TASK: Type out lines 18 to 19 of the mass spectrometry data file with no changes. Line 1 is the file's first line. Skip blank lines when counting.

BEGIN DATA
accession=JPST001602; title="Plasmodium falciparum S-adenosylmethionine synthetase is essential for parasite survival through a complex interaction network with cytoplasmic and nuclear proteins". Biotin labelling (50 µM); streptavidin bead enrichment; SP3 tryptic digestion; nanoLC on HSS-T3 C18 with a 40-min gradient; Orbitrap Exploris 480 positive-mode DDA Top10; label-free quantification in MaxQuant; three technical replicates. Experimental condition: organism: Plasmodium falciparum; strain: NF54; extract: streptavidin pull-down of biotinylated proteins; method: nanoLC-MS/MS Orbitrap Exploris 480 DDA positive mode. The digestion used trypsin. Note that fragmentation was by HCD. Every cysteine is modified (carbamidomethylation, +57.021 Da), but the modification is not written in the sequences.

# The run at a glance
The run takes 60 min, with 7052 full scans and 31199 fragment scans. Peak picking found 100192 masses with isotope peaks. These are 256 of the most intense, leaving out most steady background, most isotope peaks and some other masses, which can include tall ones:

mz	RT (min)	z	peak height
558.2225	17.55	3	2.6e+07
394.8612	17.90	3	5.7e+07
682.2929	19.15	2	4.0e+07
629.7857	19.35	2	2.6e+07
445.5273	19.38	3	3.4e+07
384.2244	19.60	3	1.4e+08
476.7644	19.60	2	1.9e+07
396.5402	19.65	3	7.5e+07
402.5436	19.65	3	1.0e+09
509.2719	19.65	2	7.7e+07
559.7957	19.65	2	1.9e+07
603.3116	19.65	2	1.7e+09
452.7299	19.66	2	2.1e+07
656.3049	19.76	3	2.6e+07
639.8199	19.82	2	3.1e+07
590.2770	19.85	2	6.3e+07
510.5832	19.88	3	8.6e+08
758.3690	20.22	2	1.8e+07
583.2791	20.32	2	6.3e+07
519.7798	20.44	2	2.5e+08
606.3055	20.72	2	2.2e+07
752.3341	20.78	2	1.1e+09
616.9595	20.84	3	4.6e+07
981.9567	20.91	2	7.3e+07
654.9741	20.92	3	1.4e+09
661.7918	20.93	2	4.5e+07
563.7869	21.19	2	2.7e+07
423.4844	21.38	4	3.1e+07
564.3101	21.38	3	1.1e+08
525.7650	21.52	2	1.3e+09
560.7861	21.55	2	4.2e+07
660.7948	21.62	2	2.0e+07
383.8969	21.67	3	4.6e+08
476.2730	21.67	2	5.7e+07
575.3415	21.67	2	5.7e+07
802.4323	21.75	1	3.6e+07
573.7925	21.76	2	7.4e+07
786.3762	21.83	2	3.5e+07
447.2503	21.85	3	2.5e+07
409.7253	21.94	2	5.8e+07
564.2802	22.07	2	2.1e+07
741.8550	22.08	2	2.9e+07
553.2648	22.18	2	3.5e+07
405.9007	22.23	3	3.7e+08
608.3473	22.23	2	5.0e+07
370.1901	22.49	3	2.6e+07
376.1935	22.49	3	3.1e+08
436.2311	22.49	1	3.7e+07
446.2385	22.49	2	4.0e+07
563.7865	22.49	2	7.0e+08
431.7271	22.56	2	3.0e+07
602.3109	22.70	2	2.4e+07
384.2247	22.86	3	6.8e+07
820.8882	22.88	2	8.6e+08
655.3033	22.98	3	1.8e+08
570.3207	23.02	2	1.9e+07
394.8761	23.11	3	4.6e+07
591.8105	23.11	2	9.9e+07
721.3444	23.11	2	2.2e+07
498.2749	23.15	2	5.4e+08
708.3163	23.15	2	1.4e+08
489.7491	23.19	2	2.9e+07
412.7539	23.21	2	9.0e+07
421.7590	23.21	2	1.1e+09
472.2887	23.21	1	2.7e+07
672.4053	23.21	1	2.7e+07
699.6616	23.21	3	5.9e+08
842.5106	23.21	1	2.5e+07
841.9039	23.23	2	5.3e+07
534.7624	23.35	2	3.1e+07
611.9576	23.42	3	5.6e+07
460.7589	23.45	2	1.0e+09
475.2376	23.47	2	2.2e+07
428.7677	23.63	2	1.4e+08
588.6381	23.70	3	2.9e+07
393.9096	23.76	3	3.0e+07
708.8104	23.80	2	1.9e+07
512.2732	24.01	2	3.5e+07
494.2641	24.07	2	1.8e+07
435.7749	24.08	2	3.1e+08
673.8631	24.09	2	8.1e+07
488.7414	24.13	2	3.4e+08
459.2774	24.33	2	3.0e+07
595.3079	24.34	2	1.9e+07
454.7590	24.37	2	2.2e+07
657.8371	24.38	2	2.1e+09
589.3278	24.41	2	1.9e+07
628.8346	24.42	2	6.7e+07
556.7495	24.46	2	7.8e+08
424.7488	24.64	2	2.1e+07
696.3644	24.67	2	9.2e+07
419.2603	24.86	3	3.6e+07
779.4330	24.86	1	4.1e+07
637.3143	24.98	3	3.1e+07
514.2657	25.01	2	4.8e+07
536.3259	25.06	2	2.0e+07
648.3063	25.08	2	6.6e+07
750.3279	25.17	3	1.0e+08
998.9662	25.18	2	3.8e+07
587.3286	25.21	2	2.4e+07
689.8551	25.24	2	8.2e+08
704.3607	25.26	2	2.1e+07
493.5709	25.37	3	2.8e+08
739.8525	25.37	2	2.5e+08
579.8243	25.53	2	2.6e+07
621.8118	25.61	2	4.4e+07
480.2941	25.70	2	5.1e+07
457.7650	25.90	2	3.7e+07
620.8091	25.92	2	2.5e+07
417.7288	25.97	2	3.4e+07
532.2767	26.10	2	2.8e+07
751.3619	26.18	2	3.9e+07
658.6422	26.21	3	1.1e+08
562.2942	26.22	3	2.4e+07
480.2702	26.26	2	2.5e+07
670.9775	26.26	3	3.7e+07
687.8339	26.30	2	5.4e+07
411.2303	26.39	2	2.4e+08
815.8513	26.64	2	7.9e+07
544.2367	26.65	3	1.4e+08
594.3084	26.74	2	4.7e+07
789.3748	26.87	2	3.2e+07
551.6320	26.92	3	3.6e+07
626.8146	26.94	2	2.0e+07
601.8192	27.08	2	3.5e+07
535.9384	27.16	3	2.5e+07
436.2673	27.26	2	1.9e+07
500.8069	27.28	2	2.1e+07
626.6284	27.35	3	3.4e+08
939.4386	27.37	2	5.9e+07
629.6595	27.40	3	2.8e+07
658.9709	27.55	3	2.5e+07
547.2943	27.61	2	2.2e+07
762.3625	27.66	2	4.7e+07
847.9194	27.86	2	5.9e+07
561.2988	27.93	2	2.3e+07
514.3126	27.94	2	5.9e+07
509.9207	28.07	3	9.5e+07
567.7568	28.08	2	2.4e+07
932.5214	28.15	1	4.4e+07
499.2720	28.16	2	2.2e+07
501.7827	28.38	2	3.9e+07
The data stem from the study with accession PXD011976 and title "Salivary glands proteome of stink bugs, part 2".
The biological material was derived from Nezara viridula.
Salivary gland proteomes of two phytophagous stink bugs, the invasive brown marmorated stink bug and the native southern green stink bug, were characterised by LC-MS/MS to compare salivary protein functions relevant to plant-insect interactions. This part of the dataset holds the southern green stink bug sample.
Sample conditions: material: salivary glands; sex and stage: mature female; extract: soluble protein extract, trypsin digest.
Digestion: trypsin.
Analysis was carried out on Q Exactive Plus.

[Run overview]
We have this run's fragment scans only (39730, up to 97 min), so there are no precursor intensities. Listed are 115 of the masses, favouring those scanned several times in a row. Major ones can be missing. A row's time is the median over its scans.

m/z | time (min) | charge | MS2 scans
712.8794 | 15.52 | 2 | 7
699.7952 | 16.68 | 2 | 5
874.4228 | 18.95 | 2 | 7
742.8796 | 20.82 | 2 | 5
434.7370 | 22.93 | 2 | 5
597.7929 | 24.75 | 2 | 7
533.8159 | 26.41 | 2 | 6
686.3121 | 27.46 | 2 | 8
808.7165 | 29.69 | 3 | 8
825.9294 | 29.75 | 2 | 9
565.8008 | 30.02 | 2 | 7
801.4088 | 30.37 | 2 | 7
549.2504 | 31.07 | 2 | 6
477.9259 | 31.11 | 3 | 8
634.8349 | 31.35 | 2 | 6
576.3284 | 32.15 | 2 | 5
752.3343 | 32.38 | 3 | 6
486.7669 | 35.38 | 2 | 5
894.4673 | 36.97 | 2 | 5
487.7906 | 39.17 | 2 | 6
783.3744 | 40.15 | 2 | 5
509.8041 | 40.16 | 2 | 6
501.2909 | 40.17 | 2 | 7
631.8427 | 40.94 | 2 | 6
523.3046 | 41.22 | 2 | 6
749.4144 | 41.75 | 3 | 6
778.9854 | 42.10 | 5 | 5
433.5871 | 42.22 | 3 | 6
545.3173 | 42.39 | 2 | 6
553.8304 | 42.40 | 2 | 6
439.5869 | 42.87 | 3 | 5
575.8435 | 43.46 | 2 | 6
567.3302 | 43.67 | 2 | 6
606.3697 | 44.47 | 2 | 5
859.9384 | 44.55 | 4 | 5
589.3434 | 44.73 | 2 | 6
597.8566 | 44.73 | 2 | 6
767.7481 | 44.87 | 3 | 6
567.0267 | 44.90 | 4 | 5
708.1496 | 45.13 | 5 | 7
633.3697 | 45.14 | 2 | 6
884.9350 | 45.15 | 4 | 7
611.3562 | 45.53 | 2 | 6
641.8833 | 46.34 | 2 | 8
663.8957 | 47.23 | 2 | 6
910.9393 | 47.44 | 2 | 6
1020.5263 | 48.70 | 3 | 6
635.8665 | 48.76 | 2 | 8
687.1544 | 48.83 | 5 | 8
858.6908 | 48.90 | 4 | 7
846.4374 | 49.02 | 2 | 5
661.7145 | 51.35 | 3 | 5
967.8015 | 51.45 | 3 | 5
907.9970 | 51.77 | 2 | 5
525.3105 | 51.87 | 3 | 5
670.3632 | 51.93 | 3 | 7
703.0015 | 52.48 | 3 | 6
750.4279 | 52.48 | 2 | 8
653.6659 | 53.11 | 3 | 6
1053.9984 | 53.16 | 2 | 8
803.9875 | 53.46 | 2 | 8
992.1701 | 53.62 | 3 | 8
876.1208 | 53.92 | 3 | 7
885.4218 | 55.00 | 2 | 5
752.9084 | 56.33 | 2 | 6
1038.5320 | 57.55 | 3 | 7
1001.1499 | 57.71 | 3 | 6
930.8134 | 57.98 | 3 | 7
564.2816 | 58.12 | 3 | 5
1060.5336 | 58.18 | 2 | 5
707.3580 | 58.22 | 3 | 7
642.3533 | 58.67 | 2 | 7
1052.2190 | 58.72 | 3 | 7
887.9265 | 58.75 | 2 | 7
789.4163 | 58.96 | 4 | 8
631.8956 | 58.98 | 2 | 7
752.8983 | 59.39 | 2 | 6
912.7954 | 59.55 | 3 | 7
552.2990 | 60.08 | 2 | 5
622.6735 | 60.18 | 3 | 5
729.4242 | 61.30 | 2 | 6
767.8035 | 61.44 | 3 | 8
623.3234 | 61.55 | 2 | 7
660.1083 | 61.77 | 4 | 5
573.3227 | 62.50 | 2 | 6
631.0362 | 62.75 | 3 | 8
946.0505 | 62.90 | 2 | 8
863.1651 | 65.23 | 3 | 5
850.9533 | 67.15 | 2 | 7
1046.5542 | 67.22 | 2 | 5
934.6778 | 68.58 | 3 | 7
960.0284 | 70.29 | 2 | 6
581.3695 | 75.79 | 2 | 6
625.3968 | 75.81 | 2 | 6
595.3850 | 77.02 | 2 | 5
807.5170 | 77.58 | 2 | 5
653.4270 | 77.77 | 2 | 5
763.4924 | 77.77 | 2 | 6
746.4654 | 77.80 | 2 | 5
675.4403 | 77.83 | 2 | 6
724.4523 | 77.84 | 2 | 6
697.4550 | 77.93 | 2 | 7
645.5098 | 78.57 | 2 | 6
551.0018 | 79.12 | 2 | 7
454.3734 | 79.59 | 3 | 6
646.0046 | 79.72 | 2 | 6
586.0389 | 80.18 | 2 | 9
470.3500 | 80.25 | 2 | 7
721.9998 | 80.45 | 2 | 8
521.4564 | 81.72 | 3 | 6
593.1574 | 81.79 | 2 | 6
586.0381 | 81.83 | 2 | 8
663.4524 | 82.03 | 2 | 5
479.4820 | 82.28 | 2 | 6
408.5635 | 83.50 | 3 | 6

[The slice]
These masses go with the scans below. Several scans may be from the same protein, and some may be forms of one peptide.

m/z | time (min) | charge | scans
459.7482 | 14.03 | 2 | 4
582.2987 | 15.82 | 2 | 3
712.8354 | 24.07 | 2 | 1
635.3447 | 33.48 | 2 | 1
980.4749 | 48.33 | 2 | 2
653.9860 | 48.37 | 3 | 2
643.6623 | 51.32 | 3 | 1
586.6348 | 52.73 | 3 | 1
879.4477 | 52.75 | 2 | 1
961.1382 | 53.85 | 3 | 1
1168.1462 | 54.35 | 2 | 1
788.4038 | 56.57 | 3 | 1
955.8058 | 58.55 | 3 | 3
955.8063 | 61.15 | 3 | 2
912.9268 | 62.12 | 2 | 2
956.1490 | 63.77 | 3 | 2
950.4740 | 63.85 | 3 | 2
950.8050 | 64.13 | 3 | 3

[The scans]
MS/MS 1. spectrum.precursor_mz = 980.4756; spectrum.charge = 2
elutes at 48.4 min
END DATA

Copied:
656.3049	19.76	3	2.6e+07
639.8199	19.82	2	3.1e+07